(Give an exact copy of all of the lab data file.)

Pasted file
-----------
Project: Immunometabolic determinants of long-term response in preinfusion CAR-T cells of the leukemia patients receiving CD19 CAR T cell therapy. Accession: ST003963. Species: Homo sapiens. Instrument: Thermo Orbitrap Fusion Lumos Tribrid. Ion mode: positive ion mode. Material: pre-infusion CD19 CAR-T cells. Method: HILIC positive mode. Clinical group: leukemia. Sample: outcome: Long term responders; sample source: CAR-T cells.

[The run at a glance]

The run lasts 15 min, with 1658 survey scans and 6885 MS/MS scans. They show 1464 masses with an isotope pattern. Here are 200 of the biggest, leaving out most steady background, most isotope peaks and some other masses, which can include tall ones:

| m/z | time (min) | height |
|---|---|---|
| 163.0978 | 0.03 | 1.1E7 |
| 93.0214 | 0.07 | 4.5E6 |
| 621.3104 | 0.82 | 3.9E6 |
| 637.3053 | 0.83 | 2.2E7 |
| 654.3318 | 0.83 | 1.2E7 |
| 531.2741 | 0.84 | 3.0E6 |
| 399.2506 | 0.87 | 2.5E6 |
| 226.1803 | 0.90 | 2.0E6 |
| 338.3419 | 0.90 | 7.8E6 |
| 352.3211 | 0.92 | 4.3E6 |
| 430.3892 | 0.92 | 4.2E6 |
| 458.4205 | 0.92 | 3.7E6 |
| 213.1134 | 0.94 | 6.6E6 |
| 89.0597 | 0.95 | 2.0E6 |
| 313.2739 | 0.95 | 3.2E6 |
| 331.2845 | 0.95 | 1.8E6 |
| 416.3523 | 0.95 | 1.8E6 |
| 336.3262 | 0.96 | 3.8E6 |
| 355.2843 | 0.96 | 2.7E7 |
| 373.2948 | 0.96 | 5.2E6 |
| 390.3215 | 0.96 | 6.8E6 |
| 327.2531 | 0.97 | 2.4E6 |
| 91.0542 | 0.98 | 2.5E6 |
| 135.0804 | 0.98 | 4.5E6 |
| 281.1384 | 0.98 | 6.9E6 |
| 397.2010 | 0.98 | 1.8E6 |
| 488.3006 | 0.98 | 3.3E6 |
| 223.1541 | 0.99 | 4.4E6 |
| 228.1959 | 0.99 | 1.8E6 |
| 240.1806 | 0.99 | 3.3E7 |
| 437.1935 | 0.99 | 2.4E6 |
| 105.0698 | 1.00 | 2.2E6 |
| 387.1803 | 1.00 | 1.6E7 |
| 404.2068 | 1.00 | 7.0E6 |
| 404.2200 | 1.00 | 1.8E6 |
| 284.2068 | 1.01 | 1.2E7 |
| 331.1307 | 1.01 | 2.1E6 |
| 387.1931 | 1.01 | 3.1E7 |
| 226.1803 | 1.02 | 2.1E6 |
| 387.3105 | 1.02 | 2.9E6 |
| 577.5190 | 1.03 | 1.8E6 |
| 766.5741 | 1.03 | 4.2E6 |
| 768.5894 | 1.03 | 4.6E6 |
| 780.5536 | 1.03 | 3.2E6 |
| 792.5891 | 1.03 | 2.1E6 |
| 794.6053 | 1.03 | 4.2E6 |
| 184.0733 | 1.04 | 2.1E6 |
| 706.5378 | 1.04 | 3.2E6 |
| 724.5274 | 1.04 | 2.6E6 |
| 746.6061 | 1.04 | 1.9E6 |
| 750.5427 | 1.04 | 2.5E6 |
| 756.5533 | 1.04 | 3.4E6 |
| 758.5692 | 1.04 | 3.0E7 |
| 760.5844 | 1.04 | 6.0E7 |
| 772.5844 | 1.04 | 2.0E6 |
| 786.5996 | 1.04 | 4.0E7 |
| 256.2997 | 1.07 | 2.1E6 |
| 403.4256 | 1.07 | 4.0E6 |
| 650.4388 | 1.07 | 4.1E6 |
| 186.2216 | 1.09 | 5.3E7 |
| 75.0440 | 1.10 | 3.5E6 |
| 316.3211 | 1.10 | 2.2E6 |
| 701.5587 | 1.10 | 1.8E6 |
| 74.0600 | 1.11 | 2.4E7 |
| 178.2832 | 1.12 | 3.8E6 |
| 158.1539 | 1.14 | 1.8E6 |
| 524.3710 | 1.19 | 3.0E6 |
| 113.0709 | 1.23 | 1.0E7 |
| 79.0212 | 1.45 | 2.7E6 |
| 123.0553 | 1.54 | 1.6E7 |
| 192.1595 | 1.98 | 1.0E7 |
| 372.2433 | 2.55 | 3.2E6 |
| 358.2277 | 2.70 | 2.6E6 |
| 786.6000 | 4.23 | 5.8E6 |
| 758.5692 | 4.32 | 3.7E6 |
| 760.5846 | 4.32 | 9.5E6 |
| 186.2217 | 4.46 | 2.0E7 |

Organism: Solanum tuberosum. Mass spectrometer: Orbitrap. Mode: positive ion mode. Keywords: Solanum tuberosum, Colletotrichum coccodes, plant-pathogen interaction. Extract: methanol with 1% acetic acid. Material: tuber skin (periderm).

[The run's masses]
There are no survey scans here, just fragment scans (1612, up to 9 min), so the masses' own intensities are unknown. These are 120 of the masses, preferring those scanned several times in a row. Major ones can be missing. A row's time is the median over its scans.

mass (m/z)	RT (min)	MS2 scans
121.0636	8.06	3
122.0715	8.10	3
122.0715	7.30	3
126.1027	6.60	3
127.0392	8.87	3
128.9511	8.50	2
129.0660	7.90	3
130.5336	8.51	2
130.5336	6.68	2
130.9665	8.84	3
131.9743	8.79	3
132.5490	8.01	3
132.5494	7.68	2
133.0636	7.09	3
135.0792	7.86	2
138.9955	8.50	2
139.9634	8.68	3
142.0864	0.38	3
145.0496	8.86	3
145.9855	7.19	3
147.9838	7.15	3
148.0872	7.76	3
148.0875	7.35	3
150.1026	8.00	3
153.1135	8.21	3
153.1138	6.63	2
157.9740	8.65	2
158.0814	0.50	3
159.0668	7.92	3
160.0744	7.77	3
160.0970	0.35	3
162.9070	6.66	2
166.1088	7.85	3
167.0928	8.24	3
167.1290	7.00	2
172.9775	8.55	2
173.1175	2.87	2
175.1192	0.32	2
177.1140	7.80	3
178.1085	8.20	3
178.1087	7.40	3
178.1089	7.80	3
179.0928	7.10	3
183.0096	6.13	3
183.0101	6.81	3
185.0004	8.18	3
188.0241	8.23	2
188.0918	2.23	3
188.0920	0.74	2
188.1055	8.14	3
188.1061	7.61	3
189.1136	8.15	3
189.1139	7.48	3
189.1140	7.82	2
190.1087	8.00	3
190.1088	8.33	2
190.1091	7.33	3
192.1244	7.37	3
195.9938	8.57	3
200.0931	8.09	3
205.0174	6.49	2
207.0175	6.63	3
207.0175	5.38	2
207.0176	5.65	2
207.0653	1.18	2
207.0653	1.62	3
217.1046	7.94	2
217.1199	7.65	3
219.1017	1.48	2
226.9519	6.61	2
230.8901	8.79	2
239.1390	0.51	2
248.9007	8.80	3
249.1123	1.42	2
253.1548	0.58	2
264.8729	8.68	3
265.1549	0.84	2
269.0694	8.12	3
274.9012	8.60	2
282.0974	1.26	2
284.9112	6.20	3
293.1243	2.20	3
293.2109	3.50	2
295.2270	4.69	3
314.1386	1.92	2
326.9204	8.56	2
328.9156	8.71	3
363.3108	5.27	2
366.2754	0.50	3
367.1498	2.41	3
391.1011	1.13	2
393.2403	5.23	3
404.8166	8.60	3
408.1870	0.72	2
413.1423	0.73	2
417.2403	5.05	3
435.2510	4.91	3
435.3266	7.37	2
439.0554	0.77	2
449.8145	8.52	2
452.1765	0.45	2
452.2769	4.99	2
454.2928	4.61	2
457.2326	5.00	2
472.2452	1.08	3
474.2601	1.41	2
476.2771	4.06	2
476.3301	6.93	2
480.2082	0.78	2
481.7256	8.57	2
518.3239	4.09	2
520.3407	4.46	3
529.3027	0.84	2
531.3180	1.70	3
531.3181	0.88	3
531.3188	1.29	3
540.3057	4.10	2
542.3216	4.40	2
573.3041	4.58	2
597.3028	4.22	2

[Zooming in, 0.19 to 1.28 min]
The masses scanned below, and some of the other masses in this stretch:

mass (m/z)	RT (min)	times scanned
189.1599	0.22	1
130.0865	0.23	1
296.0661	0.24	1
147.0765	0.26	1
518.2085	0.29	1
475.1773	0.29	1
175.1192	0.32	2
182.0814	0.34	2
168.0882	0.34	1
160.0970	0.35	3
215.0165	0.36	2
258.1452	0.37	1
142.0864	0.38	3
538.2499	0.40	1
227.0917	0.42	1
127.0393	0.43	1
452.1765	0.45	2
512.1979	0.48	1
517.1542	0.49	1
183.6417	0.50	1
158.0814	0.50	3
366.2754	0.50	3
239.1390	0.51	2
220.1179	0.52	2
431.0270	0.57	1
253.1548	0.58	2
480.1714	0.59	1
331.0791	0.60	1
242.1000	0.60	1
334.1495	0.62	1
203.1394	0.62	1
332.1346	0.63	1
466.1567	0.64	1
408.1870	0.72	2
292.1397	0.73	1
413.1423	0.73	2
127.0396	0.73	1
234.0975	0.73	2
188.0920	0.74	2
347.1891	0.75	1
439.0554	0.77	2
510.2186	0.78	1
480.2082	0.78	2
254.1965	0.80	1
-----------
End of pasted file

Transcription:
Project: Immunometabolic determinants of long-term response in preinfusion CAR-T cells of the leukemia patients receiving CD19 CAR T cell therapy. Accession: ST003963. Species: Homo sapiens. Instrument: Thermo Orbitrap Fusion Lumos Tribrid. Ion mode: positive ion mode. Material: pre-infusion CD19 CAR-T cells. Method: HILIC positive mode. Clinical group: leukemia. Sample: outcome: Long term responders; sample source: CAR-T cells.

[The run at a glance]

The run lasts 15 min, with 1658 survey scans and 6885 MS/MS scans. They show 1464 masses with an isotope pattern. Here are 200 of the biggest, leaving out most steady background, most isotope peaks and some other masses, which can include tall ones:

| m/z | time (min) | height |
|---|---|---|
| 163.0978 | 0.03 | 1.1E7 |
| 93.0214 | 0.07 | 4.5E6 |
| 621.3104 | 0.82 | 3.9E6 |
| 637.3053 | 0.83 | 2.2E7 |
| 654.3318 | 0.83 | 1.2E7 |
| 531.2741 | 0.84 | 3.0E6 |
| 399.2506 | 0.87 | 2.5E6 |
| 226.1803 | 0.90 | 2.0E6 |
| 338.3419 | 0.90 | 7.8E6 |
| 352.3211 | 0.92 | 4.3E6 |
| 430.3892 | 0.92 | 4.2E6 |
| 458.4205 | 0.92 | 3.7E6 |
| 213.1134 | 0.94 | 6.6E6 |
| 89.0597 | 0.95 | 2.0E6 |
| 313.2739 | 0.95 | 3.2E6 |
| 331.2845 | 0.95 | 1.8E6 |
| 416.3523 | 0.95 | 1.8E6 |
| 336.3262 | 0.96 | 3.8E6 |
| 355.2843 | 0.96 | 2.7E7 |
| 373.2948 | 0.96 | 5.2E6 |
| 390.3215 | 0.96 | 6.8E6 |
| 327.2531 | 0.97 | 2.4E6 |
| 91.0542 | 0.98 | 2.5E6 |
| 135.0804 | 0.98 | 4.5E6 |
| 281.1384 | 0.98 | 6.9E6 |
| 397.2010 | 0.98 | 1.8E6 |
| 488.3006 | 0.98 | 3.3E6 |
| 223.1541 | 0.99 | 4.4E6 |
| 228.1959 | 0.99 | 1.8E6 |
| 240.1806 | 0.99 | 3.3E7 |
| 437.1935 | 0.99 | 2.4E6 |
| 105.0698 | 1.00 | 2.2E6 |
| 387.1803 | 1.00 | 1.6E7 |
| 404.2068 | 1.00 | 7.0E6 |
| 404.2200 | 1.00 | 1.8E6 |
| 284.2068 | 1.01 | 1.2E7 |
| 331.1307 | 1.01 | 2.1E6 |
| 387.1931 | 1.01 | 3.1E7 |
| 226.1803 | 1.02 | 2.1E6 |
| 387.3105 | 1.02 | 2.9E6 |
| 577.5190 | 1.03 | 1.8E6 |
| 766.5741 | 1.03 | 4.2E6 |
| 768.5894 | 1.03 | 4.6E6 |
| 780.5536 | 1.03 | 3.2E6 |
| 792.5891 | 1.03 | 2.1E6 |
| 794.6053 | 1.03 | 4.2E6 |
| 184.0733 | 1.04 | 2.1E6 |
| 706.5378 | 1.04 | 3.2E6 |
| 724.5274 | 1.04 | 2.6E6 |
| 746.6061 | 1.04 | 1.9E6 |
| 750.5427 | 1.04 | 2.5E6 |
| 756.5533 | 1.04 | 3.4E6 |
| 758.5692 | 1.04 | 3.0E7 |
| 760.5844 | 1.04 | 6.0E7 |
| 772.5844 | 1.04 | 2.0E6 |
| 786.5996 | 1.04 | 4.0E7 |
| 256.2997 | 1.07 | 2.1E6 |
| 403.4256 | 1.07 | 4.0E6 |
| 650.4388 | 1.07 | 4.1E6 |
| 186.2216 | 1.09 | 5.3E7 |
| 75.0440 | 1.10 | 3.5E6 |
| 316.3211 | 1.10 | 2.2E6 |
| 701.5587 | 1.10 | 1.8E6 |
| 74.0600 | 1.11 | 2.4E7 |
| 178.2832 | 1.12 | 3.8E6 |
| 158.1539 | 1.14 | 1.8E6 |
| 524.3710 | 1.19 | 3.0E6 |
| 113.0709 | 1.23 | 1.0E7 |
| 79.0212 | 1.45 | 2.7E6 |
| 123.0553 | 1.54 | 1.6E7 |
| 192.1595 | 1.98 | 1.0E7 |
| 372.2433 | 2.55 | 3.2E6 |
| 358.2277 | 2.70 | 2.6E6 |
| 786.6000 | 4.23 | 5.8E6 |
| 758.5692 | 4.32 | 3.7E6 |
| 760.5846 | 4.32 | 9.5E6 |
| 186.2217 | 4.46 | 2.0E7 |

Organism: Solanum tuberosum. Mass spectrometer: Orbitrap. Mode: positive ion mode. Keywords: Solanum tuberosum, Colletotrichum coccodes, plant-pathogen interaction. Extract: methanol with 1% acetic acid. Material: tuber skin (periderm).

[The run's masses]
There are no survey scans here, just fragment scans (1612, up to 9 min), so the masses' own intensities are unknown. These are 120 of the masses, preferring those scanned several times in a row. Major ones can be missing. A row's time is the median over its scans.

mass (m/z)	RT (min)	MS2 scans
121.0636	8.06	3
122.0715	8.10	3
122.0715	7.30	3
126.1027	6.60	3
127.0392	8.87	3
128.9511	8.50	2
129.0660	7.90	3
130.5336	8.51	2
130.5336	6.68	2
130.9665	8.84	3
131.9743	8.79	3
132.5490	8.01	3
132.5494	7.68	2
133.0636	7.09	3
135.0792	7.86	2
138.9955	8.50	2
139.9634	8.68	3
142.0864	0.38	3
145.0496	8.86	3
145.9855	7.19	3
147.9838	7.15	3
148.0872	7.76	3
148.0875	7.35	3
150.1026	8.00	3
153.1135	8.21	3
153.1138	6.63	2
157.9740	8.65	2
158.0814	0.50	3
159.0668	7.92	3
160.0744	7.77	3
160.0970	0.35	3
162.9070	6.66	2
166.1088	7.85	3
167.0928	8.24	3
167.1290	7.00	2
172.9775	8.55	2
173.1175	2.87	2
175.1192	0.32	2
177.1140	7.80	3
178.1085	8.20	3
178.1087	7.40	3
178.1089	7.80	3
179.0928	7.10	3
183.0096	6.13	3
183.0101	6.81	3
185.0004	8.18	3
188.0241	8.23	2
188.0918	2.23	3
188.0920	0.74	2
188.1055	8.14	3
188.1061	7.61	3
189.1136	8.15	3
189.1139	7.48	3
189.1140	7.82	2
190.1087	8.00	3
190.1088	8.33	2
190.1091	7.33	3
192.1244	7.37	3
195.9938	8.57	3
200.0931	8.09	3
205.0174	6.49	2
207.0175	6.63	3
207.0175	5.38	2
207.0176	5.65	2
207.0653	1.18	2
207.0653	1.62	3
217.1046	7.94	2
217.1199	7.65	3
219.1017	1.48	2
226.9519	6.61	2
230.8901	8.79	2
239.1390	0.51	2
248.9007	8.80	3
249.1123	1.42	2
253.1548	0.58	2
264.8729	8.68	3
265.1549	0.84	2
269.0694	8.12	3
274.9012	8.60	2
282.0974	1.26	2
284.9112	6.20	3
293.1243	2.20	3
293.2109	3.50	2
295.2270	4.69	3
314.1386	1.92	2
326.9204	8.56	2
328.9156	8.71	3
363.3108	5.27	2
366.2754	0.50	3
367.1498	2.41	3
391.1011	1.13	2
393.2403	5.23	3
404.8166	8.60	3
408.1870	0.72	2
413.1423	0.73	2
417.2403	5.05	3
435.2510	4.91	3
435.3266	7.37	2
439.0554	0.77	2
449.8145	8.52	2
452.1765	0.45	2
452.2769	4.99	2
454.2928	4.61	2
457.2326	5.00	2
472.2452	1.08	3
474.2601	1.41	2
476.2771	4.06	2
476.3301	6.93	2
480.2082	0.78	2
481.7256	8.57	2
518.3239	4.09	2
520.3407	4.46	3
529.3027	0.84	2
531.3180	1.70	3
531.3181	0.88	3
531.3188	1.29	3
540.3057	4.10	2
542.3216	4.40	2
573.3041	4.58	2
597.3028	4.22	2

[Zooming in, 0.19 to 1.28 min]
The masses scanned below, and some of the other masses in this stretch:

mass (m/z)	RT (min)	times scanned
189.1599	0.22	1
130.0865	0.23	1
296.0661	0.24	1
147.0765	0.26	1
518.2085	0.29	1
475.1773	0.29	1
175.1192	0.32	2
182.0814	0.34	2
168.0882	0.34	1
160.0970	0.35	3
215.0165	0.36	2
258.1452	0.37	1
142.0864	0.38	3
538.2499	0.40	1
227.0917	0.42	1
127.0393	0.43	1
452.1765	0.45	2
512.1979	0.48	1
517.1542	0.49	1
183.6417	0.50	1
158.0814	0.50	3
366.2754	0.50	3
239.1390	0.51	2
220.1179	0.52	2
431.0270	0.57	1
253.1548	0.58	2
480.1714	0.59	1
331.0791	0.60	1
242.1000	0.60	1
334.1495	0.62	1
203.1394	0.62	1
332.1346	0.63	1
466.1567	0.64	1
408.1870	0.72	2
292.1397	0.73	1
413.1423	0.73	2
127.0396	0.73	1
234.0975	0.73	2
188.0920	0.74	2
347.1891	0.75	1
439.0554	0.77	2
510.2186	0.78	1
480.2082	0.78	2
254.1965	0.80	1